More and more, advisors who want greater flexibility to serve their clients and run their business are opting to go fee-only. In fact, firms operating in a fee-only model But dropping your FINRA licenses and shifting to a fully fee-based business model isn’t a decision you should take lightly. So, how can you know whether making a move is the right choice for you? Consider the following pros and cons—and remember, when and how you transition can make all the difference.

The Pros

There are clear advantages for you, your clients, and your prospective clients when taking the fee-only route.

1. Presenting yourself as a fiduciary. There is a huge benefit to promoting yourself to clients and prospects as a pure fiduciary. It’s a clear acknowledgment that you act in your clients’ best interests and provide them with objective advice—something clients increasingly expect as they become better versed in the various financial advice models available to them.

2. Transparent fee structure. Unlike the commission world of registered representatives, the compensation structure for fee-only advisors is aligned with client interests. Clients pay a flat fee (based on total assets) for services received, so they know where their money is going.

3. Fewer regulatory restrictions. Depending on your business model, you’re subject to SEC and/or state regulations, not to FINRA. Dropping your FINRA license means fewer continuing education requirements. In addition, you generally benefit from shorter disclosures and a less-frequent audit cycle.

4. Marketing flexibility. When going fee-only, you’re not subject to the same restrictions in how you present yourself to prospective clients. And, as a fiduciary, you’re able to promote yourself as someone who puts client interests ahead of your own.

5. Succession opportunities. Being a fee-only firm can provide new opportunities for mergers, acquisitions, and succession planning. RIAs looking to sell their businesses are more likely to engage with another RIA than a firm affiliated with a broker/dealer.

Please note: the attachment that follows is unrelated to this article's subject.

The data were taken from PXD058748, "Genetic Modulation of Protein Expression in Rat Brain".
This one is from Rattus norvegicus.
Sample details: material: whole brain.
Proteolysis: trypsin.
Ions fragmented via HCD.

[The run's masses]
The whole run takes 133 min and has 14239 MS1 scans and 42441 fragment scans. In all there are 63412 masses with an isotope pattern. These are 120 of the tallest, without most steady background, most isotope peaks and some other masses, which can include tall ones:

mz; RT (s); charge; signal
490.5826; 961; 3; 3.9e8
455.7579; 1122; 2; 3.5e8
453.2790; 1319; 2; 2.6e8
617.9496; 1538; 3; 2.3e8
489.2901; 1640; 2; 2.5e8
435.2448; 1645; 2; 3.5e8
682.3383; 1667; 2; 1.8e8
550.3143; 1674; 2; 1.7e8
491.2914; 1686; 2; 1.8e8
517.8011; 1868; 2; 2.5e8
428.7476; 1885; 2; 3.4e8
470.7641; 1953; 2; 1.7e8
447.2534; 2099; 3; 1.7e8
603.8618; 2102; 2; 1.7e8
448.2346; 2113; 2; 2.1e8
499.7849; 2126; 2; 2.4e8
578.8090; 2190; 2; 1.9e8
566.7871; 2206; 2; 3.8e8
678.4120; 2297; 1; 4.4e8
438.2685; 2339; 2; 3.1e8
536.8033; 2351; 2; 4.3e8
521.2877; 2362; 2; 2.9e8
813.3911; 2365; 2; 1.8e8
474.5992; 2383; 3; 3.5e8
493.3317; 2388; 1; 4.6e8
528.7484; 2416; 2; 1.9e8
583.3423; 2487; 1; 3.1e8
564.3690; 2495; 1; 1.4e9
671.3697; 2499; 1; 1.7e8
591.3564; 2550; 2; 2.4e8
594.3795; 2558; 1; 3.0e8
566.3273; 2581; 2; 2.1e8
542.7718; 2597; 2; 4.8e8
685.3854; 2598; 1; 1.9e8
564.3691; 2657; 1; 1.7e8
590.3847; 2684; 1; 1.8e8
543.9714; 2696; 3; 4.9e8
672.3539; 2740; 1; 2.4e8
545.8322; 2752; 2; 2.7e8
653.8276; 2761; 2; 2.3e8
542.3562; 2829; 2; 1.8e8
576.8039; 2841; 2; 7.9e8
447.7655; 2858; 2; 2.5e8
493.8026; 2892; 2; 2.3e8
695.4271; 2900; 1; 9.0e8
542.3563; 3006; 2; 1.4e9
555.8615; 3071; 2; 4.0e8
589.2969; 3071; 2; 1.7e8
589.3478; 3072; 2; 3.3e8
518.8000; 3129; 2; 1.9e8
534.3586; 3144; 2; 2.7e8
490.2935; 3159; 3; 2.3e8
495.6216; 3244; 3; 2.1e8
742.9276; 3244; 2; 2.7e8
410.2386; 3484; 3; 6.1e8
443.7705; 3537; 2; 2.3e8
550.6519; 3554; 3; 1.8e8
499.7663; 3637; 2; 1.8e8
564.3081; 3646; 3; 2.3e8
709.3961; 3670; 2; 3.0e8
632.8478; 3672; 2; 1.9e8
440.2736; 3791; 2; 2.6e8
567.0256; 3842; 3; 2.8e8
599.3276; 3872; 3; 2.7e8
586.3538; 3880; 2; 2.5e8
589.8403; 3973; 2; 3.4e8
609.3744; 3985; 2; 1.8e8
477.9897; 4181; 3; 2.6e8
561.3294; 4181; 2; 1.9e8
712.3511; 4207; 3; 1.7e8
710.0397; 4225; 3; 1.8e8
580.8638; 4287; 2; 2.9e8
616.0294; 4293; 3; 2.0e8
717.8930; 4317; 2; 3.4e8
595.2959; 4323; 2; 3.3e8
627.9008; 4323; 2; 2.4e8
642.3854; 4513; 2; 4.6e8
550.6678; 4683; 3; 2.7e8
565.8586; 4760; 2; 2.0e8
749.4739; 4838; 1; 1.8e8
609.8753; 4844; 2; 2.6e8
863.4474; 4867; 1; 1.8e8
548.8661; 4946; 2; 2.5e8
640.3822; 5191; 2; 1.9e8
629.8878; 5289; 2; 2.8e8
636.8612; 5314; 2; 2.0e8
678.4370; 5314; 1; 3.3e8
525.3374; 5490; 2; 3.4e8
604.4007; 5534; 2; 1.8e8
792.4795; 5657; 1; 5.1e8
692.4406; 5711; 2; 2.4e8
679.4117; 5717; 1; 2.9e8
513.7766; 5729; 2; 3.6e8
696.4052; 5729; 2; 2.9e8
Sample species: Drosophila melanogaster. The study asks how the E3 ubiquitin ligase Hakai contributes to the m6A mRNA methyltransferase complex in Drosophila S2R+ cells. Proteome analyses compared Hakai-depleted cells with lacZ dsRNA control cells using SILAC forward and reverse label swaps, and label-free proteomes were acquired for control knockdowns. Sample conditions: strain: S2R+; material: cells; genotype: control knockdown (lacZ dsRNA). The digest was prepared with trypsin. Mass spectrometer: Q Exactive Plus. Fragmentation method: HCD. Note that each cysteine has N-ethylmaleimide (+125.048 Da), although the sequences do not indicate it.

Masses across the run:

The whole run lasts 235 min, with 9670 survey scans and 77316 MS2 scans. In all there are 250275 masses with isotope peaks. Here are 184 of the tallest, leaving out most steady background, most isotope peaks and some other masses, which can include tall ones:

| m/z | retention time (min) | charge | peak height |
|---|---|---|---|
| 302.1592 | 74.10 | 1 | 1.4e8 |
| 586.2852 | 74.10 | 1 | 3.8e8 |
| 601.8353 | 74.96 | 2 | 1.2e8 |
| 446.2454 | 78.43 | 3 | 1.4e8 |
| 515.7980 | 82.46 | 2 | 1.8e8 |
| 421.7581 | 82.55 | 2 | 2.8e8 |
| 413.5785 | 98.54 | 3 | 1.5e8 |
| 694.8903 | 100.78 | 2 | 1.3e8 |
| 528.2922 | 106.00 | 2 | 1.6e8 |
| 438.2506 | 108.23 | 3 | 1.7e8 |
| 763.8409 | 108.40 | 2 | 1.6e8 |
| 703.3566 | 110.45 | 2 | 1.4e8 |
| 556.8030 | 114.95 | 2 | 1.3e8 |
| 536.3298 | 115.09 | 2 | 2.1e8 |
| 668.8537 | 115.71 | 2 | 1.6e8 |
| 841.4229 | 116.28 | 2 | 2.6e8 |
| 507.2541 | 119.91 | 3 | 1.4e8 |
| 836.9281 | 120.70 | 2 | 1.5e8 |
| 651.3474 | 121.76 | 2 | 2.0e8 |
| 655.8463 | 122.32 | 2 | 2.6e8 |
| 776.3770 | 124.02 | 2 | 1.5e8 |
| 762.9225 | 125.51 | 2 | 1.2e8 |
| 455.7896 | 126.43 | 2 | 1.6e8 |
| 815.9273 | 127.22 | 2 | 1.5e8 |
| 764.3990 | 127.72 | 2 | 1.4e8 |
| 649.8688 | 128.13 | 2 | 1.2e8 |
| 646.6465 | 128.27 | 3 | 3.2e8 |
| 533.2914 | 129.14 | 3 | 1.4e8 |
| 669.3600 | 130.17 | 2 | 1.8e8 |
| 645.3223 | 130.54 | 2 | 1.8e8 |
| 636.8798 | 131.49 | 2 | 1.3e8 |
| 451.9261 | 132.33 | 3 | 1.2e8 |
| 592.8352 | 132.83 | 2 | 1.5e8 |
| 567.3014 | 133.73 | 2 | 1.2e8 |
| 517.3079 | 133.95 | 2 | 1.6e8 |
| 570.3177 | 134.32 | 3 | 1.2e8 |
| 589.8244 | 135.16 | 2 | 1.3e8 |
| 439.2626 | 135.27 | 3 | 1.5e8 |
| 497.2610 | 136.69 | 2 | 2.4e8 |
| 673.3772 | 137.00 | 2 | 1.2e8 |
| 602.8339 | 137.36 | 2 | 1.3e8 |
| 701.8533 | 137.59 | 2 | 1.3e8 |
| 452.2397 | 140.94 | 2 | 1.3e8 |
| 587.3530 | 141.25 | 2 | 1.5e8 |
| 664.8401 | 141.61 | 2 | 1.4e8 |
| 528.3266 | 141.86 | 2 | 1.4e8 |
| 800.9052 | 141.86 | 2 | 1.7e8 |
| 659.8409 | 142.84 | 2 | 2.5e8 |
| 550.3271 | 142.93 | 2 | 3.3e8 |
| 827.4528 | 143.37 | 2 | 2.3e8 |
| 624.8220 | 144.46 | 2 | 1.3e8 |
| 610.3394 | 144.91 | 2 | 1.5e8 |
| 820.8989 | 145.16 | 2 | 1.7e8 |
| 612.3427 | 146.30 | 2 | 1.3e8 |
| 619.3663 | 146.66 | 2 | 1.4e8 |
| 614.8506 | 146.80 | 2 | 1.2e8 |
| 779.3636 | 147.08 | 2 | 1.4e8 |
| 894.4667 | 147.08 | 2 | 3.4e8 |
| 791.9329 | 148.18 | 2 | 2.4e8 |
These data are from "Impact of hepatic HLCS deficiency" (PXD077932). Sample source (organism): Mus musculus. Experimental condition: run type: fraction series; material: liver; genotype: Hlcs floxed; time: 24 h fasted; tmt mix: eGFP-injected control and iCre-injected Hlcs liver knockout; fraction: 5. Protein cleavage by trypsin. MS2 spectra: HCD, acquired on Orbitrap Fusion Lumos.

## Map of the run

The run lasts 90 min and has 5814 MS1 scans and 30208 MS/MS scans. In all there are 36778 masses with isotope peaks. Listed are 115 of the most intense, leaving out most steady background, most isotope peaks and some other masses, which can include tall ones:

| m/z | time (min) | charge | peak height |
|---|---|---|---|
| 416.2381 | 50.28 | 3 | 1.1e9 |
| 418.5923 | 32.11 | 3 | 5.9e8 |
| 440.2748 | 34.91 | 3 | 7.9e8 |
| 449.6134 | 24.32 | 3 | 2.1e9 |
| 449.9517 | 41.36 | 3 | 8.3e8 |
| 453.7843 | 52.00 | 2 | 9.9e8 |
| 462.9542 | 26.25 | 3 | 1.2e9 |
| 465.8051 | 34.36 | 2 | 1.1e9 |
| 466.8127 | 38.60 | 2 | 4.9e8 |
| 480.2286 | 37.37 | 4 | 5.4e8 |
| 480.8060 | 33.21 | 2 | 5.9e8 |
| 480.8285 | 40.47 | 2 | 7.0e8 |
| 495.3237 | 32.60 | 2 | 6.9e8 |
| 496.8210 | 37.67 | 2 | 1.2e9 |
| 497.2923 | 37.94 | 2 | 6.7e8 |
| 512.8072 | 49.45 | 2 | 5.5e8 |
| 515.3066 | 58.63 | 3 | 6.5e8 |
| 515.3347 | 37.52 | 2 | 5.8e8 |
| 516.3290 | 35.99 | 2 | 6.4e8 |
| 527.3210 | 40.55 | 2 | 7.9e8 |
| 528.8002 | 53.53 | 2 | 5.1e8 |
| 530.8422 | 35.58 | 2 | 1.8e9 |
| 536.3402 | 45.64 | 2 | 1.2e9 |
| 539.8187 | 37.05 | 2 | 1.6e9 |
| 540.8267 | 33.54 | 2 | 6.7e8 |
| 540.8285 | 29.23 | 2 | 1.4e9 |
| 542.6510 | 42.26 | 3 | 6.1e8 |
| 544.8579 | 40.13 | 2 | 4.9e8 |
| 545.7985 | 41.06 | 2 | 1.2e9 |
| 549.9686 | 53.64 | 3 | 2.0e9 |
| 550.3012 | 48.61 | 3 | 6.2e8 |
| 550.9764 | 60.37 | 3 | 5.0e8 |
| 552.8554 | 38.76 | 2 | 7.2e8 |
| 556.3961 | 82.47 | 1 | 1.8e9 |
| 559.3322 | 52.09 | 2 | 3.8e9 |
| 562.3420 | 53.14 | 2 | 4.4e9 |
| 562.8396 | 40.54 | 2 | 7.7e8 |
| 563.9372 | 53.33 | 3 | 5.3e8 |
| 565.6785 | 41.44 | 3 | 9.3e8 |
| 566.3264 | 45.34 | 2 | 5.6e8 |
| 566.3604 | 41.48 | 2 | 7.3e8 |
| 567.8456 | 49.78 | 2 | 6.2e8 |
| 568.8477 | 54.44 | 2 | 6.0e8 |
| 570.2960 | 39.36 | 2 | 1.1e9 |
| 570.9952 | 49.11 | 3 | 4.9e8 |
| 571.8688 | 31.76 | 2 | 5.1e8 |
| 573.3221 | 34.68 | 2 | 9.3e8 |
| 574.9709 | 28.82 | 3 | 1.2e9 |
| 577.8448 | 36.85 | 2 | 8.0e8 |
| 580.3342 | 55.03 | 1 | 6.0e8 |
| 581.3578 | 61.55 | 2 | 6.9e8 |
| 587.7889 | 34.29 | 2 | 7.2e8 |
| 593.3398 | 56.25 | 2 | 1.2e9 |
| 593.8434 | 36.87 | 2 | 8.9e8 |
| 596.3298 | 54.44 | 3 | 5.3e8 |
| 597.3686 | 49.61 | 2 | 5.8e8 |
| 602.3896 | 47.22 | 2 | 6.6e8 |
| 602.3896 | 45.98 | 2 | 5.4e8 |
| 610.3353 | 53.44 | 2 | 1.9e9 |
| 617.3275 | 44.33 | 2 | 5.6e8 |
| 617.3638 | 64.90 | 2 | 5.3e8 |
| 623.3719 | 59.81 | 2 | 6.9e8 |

The Cons

On the flip side, you’ll face added challenges as well. (To learn more about what to expect when going fee-only, see our article, Are You Really Ready to Be a Fee-Only Advisor?)

1. Infrastructure investment. If you plan to open your own RIA, you’ll need to consider added costs that may include building out infrastructure, vetting technology, and hiring service providers.

2. Compliance risks. As an independent RIA, you’ll also assume the responsibility (and risk) of running your own compliance team. This includes drafting advisory agreements, completing regulatory filings, and hiring the proper legal help. As an IAR-only advisor, you receive compliance oversight from the RIA you affiliate with.

3. Loss of commissions and trails. The ability to choose the right products for your clients is one advantage of operating as a fee-only advisor. There are certain products, however, such as most variable annuities and some alternative investments, you’re no longer able to offer because they’re commission based. In addition, when dropping your FINRA licenses, you also give up the ability to retain any upfront or trail commission compensation.

4. Difficult decisions. It’s possible you may also have to end relationships with some of your commission-based clients if they’re not good candidates for an advisory account solution. However, this could present an opportunity to streamline your book and focus only on clients who align with where your business is headed.

When and How to Make the Move

If you still think transitioning to fee-only is the right move for you and your clients, the next step is to decide when. Take a look at your current book of business. In general, firms that are best suited for a fee-only business model:

  • No longer sell commission products
  • Have at least 90 percent of their current book in advisory business
  • Have low trail revenue (10 percent or less recurring nonadvisory revenue over the previous year)

Finding the right partner to affiliate with can also have a huge impact on the future of your practice. You’ll want to ensure that the service and support your partner offers—whether technology, marketing, practice management, or research—will give you what you need today and as you grow. It’s also important to find a firm whose values and culture align with your own. That way, you’ll know you have the backing of a partner that can stand by you for the long term, so you can focus on your clients and where you want to take your business.

This post originally appeared on The Independent Advisor, a blog authored by subject-matter experts at Commonwealth Financial Network®, Member FINRA/SIPC, a Registered Investment Adviser.